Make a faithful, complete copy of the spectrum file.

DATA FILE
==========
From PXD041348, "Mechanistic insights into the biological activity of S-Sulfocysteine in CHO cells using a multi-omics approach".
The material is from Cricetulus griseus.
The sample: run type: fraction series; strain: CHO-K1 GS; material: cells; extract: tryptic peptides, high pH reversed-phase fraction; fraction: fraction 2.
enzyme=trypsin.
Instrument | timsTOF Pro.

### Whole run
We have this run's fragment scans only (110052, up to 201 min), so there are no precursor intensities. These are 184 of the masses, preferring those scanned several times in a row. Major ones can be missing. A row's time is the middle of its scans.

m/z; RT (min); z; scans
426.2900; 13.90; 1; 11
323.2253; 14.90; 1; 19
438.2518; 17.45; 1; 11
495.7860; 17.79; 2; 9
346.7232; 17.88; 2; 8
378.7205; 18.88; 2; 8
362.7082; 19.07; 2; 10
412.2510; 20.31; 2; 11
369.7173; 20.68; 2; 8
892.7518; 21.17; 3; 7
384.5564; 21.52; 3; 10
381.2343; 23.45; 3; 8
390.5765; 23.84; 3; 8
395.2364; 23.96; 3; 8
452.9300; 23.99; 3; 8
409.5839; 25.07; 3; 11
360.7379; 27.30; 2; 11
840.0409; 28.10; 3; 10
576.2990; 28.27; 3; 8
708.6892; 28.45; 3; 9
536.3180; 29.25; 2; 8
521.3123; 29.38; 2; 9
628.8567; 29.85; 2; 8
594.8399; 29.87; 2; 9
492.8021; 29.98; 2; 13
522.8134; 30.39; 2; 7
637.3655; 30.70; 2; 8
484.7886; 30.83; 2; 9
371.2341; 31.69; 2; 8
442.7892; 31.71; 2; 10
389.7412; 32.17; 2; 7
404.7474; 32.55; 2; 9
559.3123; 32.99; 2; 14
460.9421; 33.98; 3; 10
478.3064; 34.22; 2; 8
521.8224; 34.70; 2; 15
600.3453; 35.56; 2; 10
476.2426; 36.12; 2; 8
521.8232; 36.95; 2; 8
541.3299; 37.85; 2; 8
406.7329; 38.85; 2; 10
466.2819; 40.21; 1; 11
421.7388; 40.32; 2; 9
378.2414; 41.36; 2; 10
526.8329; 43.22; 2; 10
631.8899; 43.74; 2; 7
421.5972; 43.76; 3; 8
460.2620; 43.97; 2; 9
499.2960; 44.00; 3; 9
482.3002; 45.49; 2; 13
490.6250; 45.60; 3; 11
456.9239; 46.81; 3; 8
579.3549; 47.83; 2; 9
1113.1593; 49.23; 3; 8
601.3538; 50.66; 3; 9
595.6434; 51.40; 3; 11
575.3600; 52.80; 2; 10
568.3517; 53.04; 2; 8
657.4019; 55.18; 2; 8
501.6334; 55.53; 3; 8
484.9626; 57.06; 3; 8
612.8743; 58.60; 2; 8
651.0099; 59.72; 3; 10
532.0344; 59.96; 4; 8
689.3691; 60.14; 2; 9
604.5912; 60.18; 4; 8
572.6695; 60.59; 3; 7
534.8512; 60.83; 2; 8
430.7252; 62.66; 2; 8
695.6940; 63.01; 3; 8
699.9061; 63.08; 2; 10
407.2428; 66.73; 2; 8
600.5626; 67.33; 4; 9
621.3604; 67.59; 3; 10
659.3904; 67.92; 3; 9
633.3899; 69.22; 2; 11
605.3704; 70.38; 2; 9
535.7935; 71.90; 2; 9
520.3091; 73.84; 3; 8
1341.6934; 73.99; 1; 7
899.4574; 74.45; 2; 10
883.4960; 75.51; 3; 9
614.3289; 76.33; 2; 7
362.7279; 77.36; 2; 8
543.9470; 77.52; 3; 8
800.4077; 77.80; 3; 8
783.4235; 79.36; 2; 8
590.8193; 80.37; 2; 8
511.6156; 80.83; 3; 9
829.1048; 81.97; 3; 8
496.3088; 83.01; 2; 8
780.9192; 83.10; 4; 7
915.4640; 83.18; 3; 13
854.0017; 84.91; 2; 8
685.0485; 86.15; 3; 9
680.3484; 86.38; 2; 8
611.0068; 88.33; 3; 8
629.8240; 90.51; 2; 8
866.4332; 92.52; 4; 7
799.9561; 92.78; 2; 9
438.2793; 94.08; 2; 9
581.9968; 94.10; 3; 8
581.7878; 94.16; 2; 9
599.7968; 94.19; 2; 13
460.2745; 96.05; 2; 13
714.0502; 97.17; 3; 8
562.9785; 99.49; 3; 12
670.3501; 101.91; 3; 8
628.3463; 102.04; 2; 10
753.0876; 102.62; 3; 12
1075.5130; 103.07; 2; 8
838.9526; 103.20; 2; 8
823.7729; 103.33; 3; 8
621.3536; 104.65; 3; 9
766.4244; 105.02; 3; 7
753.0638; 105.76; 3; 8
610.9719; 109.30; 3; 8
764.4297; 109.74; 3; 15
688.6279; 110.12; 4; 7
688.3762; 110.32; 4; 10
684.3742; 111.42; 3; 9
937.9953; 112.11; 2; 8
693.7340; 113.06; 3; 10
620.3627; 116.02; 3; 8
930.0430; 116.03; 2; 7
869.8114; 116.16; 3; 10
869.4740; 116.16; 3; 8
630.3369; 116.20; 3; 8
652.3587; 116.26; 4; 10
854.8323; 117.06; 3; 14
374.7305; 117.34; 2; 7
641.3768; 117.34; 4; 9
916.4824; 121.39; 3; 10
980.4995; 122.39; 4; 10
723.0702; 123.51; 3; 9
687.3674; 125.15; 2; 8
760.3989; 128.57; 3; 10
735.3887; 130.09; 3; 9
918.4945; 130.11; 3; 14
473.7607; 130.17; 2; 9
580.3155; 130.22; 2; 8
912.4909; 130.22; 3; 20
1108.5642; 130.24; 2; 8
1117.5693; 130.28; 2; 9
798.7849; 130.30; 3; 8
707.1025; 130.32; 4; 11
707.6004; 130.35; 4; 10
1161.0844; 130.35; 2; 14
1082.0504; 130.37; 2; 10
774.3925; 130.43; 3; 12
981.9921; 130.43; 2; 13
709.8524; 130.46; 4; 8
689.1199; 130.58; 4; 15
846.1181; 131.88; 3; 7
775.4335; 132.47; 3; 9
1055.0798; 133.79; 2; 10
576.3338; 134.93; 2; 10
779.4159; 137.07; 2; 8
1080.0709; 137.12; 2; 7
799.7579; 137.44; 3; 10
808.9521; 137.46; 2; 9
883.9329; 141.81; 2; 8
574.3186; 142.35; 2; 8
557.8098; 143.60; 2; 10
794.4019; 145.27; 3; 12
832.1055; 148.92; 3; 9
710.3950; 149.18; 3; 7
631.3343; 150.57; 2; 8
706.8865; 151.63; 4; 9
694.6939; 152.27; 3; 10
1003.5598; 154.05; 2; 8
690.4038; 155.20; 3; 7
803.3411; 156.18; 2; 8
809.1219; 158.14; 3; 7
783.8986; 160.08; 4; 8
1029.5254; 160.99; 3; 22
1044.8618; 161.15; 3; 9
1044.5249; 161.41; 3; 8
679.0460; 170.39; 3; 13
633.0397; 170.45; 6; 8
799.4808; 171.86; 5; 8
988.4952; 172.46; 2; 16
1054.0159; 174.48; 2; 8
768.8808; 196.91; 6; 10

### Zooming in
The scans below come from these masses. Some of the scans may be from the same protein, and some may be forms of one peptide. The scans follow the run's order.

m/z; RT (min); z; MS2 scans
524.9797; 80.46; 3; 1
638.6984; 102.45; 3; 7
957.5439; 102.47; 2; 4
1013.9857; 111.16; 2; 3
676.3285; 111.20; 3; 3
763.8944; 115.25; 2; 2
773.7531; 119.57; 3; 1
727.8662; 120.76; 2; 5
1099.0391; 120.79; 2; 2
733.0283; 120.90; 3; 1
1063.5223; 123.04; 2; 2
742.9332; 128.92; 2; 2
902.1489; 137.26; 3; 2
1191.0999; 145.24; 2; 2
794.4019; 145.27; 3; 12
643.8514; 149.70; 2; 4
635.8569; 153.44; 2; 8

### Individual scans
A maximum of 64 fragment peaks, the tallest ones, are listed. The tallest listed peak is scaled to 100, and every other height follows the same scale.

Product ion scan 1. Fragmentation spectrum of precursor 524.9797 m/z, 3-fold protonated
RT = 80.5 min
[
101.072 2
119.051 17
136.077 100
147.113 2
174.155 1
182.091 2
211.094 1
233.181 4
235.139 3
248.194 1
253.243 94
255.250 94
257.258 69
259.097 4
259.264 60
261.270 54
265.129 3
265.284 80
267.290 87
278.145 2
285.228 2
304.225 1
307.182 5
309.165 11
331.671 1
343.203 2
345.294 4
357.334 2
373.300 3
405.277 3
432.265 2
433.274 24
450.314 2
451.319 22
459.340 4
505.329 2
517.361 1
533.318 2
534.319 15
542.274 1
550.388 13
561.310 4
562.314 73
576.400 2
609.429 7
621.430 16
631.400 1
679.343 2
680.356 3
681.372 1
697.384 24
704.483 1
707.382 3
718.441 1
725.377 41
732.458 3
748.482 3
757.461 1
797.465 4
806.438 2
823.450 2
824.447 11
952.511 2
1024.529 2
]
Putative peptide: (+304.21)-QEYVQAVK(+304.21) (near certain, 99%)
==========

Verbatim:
From PXD041348, "Mechanistic insights into the biological activity of S-Sulfocysteine in CHO cells using a multi-omics approach".
The material is from Cricetulus griseus.
The sample: run type: fraction series; strain: CHO-K1 GS; material: cells; extract: tryptic peptides, high pH reversed-phase fraction; fraction: fraction 2.
enzyme=trypsin.
Instrument | timsTOF Pro.

### Whole run
We have this run's fragment scans only (110052, up to 201 min), so there are no precursor intensities. These are 184 of the masses, preferring those scanned several times in a row. Major ones can be missing. A row's time is the middle of its scans.

m/z; RT (min); z; scans
426.2900; 13.90; 1; 11
323.2253; 14.90; 1; 19
438.2518; 17.45; 1; 11
495.7860; 17.79; 2; 9
346.7232; 17.88; 2; 8
378.7205; 18.88; 2; 8
362.7082; 19.07; 2; 10
412.2510; 20.31; 2; 11
369.7173; 20.68; 2; 8
892.7518; 21.17; 3; 7
384.5564; 21.52; 3; 10
381.2343; 23.45; 3; 8
390.5765; 23.84; 3; 8
395.2364; 23.96; 3; 8
452.9300; 23.99; 3; 8
409.5839; 25.07; 3; 11
360.7379; 27.30; 2; 11
840.0409; 28.10; 3; 10
576.2990; 28.27; 3; 8
708.6892; 28.45; 3; 9
536.3180; 29.25; 2; 8
521.3123; 29.38; 2; 9
628.8567; 29.85; 2; 8
594.8399; 29.87; 2; 9
492.8021; 29.98; 2; 13
522.8134; 30.39; 2; 7
637.3655; 30.70; 2; 8
484.7886; 30.83; 2; 9
371.2341; 31.69; 2; 8
442.7892; 31.71; 2; 10
389.7412; 32.17; 2; 7
404.7474; 32.55; 2; 9
559.3123; 32.99; 2; 14
460.9421; 33.98; 3; 10
478.3064; 34.22; 2; 8
521.8224; 34.70; 2; 15
600.3453; 35.56; 2; 10
476.2426; 36.12; 2; 8
521.8232; 36.95; 2; 8
541.3299; 37.85; 2; 8
406.7329; 38.85; 2; 10
466.2819; 40.21; 1; 11
421.7388; 40.32; 2; 9
378.2414; 41.36; 2; 10
526.8329; 43.22; 2; 10
631.8899; 43.74; 2; 7
421.5972; 43.76; 3; 8
460.2620; 43.97; 2; 9
499.2960; 44.00; 3; 9
482.3002; 45.49; 2; 13
490.6250; 45.60; 3; 11
456.9239; 46.81; 3; 8
579.3549; 47.83; 2; 9
1113.1593; 49.23; 3; 8
601.3538; 50.66; 3; 9
595.6434; 51.40; 3; 11
575.3600; 52.80; 2; 10
568.3517; 53.04; 2; 8
657.4019; 55.18; 2; 8
501.6334; 55.53; 3; 8
484.9626; 57.06; 3; 8
612.8743; 58.60; 2; 8
651.0099; 59.72; 3; 10
532.0344; 59.96; 4; 8
689.3691; 60.14; 2; 9
604.5912; 60.18; 4; 8
572.6695; 60.59; 3; 7
534.8512; 60.83; 2; 8
430.7252; 62.66; 2; 8
695.6940; 63.01; 3; 8
699.9061; 63.08; 2; 10
407.2428; 66.73; 2; 8
600.5626; 67.33; 4; 9
621.3604; 67.59; 3; 10
659.3904; 67.92; 3; 9
633.3899; 69.22; 2; 11
605.3704; 70.38; 2; 9
535.7935; 71.90; 2; 9
520.3091; 73.84; 3; 8
1341.6934; 73.99; 1; 7
899.4574; 74.45; 2; 10
883.4960; 75.51; 3; 9
614.3289; 76.33; 2; 7
362.7279; 77.36; 2; 8
543.9470; 77.52; 3; 8
800.4077; 77.80; 3; 8
783.4235; 79.36; 2; 8
590.8193; 80.37; 2; 8
511.6156; 80.83; 3; 9
829.1048; 81.97; 3; 8
496.3088; 83.01; 2; 8
780.9192; 83.10; 4; 7
915.4640; 83.18; 3; 13
854.0017; 84.91; 2; 8
685.0485; 86.15; 3; 9
680.3484; 86.38; 2; 8
611.0068; 88.33; 3; 8
629.8240; 90.51; 2; 8
866.4332; 92.52; 4; 7
799.9561; 92.78; 2; 9
438.2793; 94.08; 2; 9
581.9968; 94.10; 3; 8
581.7878; 94.16; 2; 9
599.7968; 94.19; 2; 13
460.2745; 96.05; 2; 13
714.0502; 97.17; 3; 8
562.9785; 99.49; 3; 12
670.3501; 101.91; 3; 8
628.3463; 102.04; 2; 10
753.0876; 102.62; 3; 12
1075.5130; 103.07; 2; 8
838.9526; 103.20; 2; 8
823.7729; 103.33; 3; 8
621.3536; 104.65; 3; 9
766.4244; 105.02; 3; 7
753.0638; 105.76; 3; 8
610.9719; 109.30; 3; 8
764.4297; 109.74; 3; 15
688.6279; 110.12; 4; 7
688.3762; 110.32; 4; 10
684.3742; 111.42; 3; 9
937.9953; 112.11; 2; 8
693.7340; 113.06; 3; 10
620.3627; 116.02; 3; 8
930.0430; 116.03; 2; 7
869.8114; 116.16; 3; 10
869.4740; 116.16; 3; 8
630.3369; 116.20; 3; 8
652.3587; 116.26; 4; 10
854.8323; 117.06; 3; 14
374.7305; 117.34; 2; 7
641.3768; 117.34; 4; 9
916.4824; 121.39; 3; 10
980.4995; 122.39; 4; 10
723.0702; 123.51; 3; 9
687.3674; 125.15; 2; 8
760.3989; 128.57; 3; 10
735.3887; 130.09; 3; 9
918.4945; 130.11; 3; 14
473.7607; 130.17; 2; 9
580.3155; 130.22; 2; 8
912.4909; 130.22; 3; 20
1108.5642; 130.24; 2; 8
1117.5693; 130.28; 2; 9
798.7849; 130.30; 3; 8
707.1025; 130.32; 4; 11
707.6004; 130.35; 4; 10
1161.0844; 130.35; 2; 14
1082.0504; 130.37; 2; 10
774.3925; 130.43; 3; 12
981.9921; 130.43; 2; 13
709.8524; 130.46; 4; 8
689.1199; 130.58; 4; 15
846.1181; 131.88; 3; 7
775.4335; 132.47; 3; 9
1055.0798; 133.79; 2; 10
576.3338; 134.93; 2; 10
779.4159; 137.07; 2; 8
1080.0709; 137.12; 2; 7
799.7579; 137.44; 3; 10
808.9521; 137.46; 2; 9
883.9329; 141.81; 2; 8
574.3186; 142.35; 2; 8
557.8098; 143.60; 2; 10
794.4019; 145.27; 3; 12
832.1055; 148.92; 3; 9
710.3950; 149.18; 3; 7
631.3343; 150.57; 2; 8
706.8865; 151.63; 4; 9
694.6939; 152.27; 3; 10
1003.5598; 154.05; 2; 8
690.4038; 155.20; 3; 7
803.3411; 156.18; 2; 8
809.1219; 158.14; 3; 7
783.8986; 160.08; 4; 8
1029.5254; 160.99; 3; 22
1044.8618; 161.15; 3; 9
1044.5249; 161.41; 3; 8
679.0460; 170.39; 3; 13
633.0397; 170.45; 6; 8
799.4808; 171.86; 5; 8
988.4952; 172.46; 2; 16
1054.0159; 174.48; 2; 8
768.8808; 196.91; 6; 10

### Zooming in
The scans below come from these masses. Some of the scans may be from the same protein, and some may be forms of one peptide. The scans follow the run's order.

m/z; RT (min); z; MS2 scans
524.9797; 80.46; 3; 1
638.6984; 102.45; 3; 7
957.5439; 102.47; 2; 4
1013.9857; 111.16; 2; 3
676.3285; 111.20; 3; 3
763.8944; 115.25; 2; 2
773.7531; 119.57; 3; 1
727.8662; 120.76; 2; 5
1099.0391; 120.79; 2; 2
733.0283; 120.90; 3; 1
1063.5223; 123.04; 2; 2
742.9332; 128.92; 2; 2
902.1489; 137.26; 3; 2
1191.0999; 145.24; 2; 2
794.4019; 145.27; 3; 12
643.8514; 149.70; 2; 4
635.8569; 153.44; 2; 8

### Individual scans
A maximum of 64 fragment peaks, the tallest ones, are listed. The tallest listed peak is scaled to 100, and every other height follows the same scale.

Product ion scan 1. Fragmentation spectrum of precursor 524.9797 m/z, 3-fold protonated
RT = 80.5 min
[
101.072 2
119.051 17
136.077 100
147.113 2
174.155 1
182.091 2
211.094 1
233.181 4
235.139 3
248.194 1
253.243 94
255.250 94
257.258 69
259.097 4
259.264 60
261.270 54
265.129 3
265.284 80
267.290 87
278.145 2
285.228 2
304.225 1
307.182 5
309.165 11
331.671 1
343.203 2
345.294 4
357.334 2
373.300 3
405.277 3
432.265 2
433.274 24
450.314 2
451.319 22
459.340 4
505.329 2
517.361 1
533.318 2
534.319 15
542.274 1
550.388 13
561.310 4
562.314 73
576.400 2
609.429 7
621.430 16
631.400 1
679.343 2
680.356 3
681.372 1
697.384 24
704.483 1
707.382 3
718.441 1
725.377 41
732.458 3
748.482 3
757.461 1
797.465 4
806.438 2
823.450 2
824.447 11
952.511 2
1024.529 2
]
Putative peptide: (+304.21)-QEYVQAVK(+304.21) (near certain, 99%)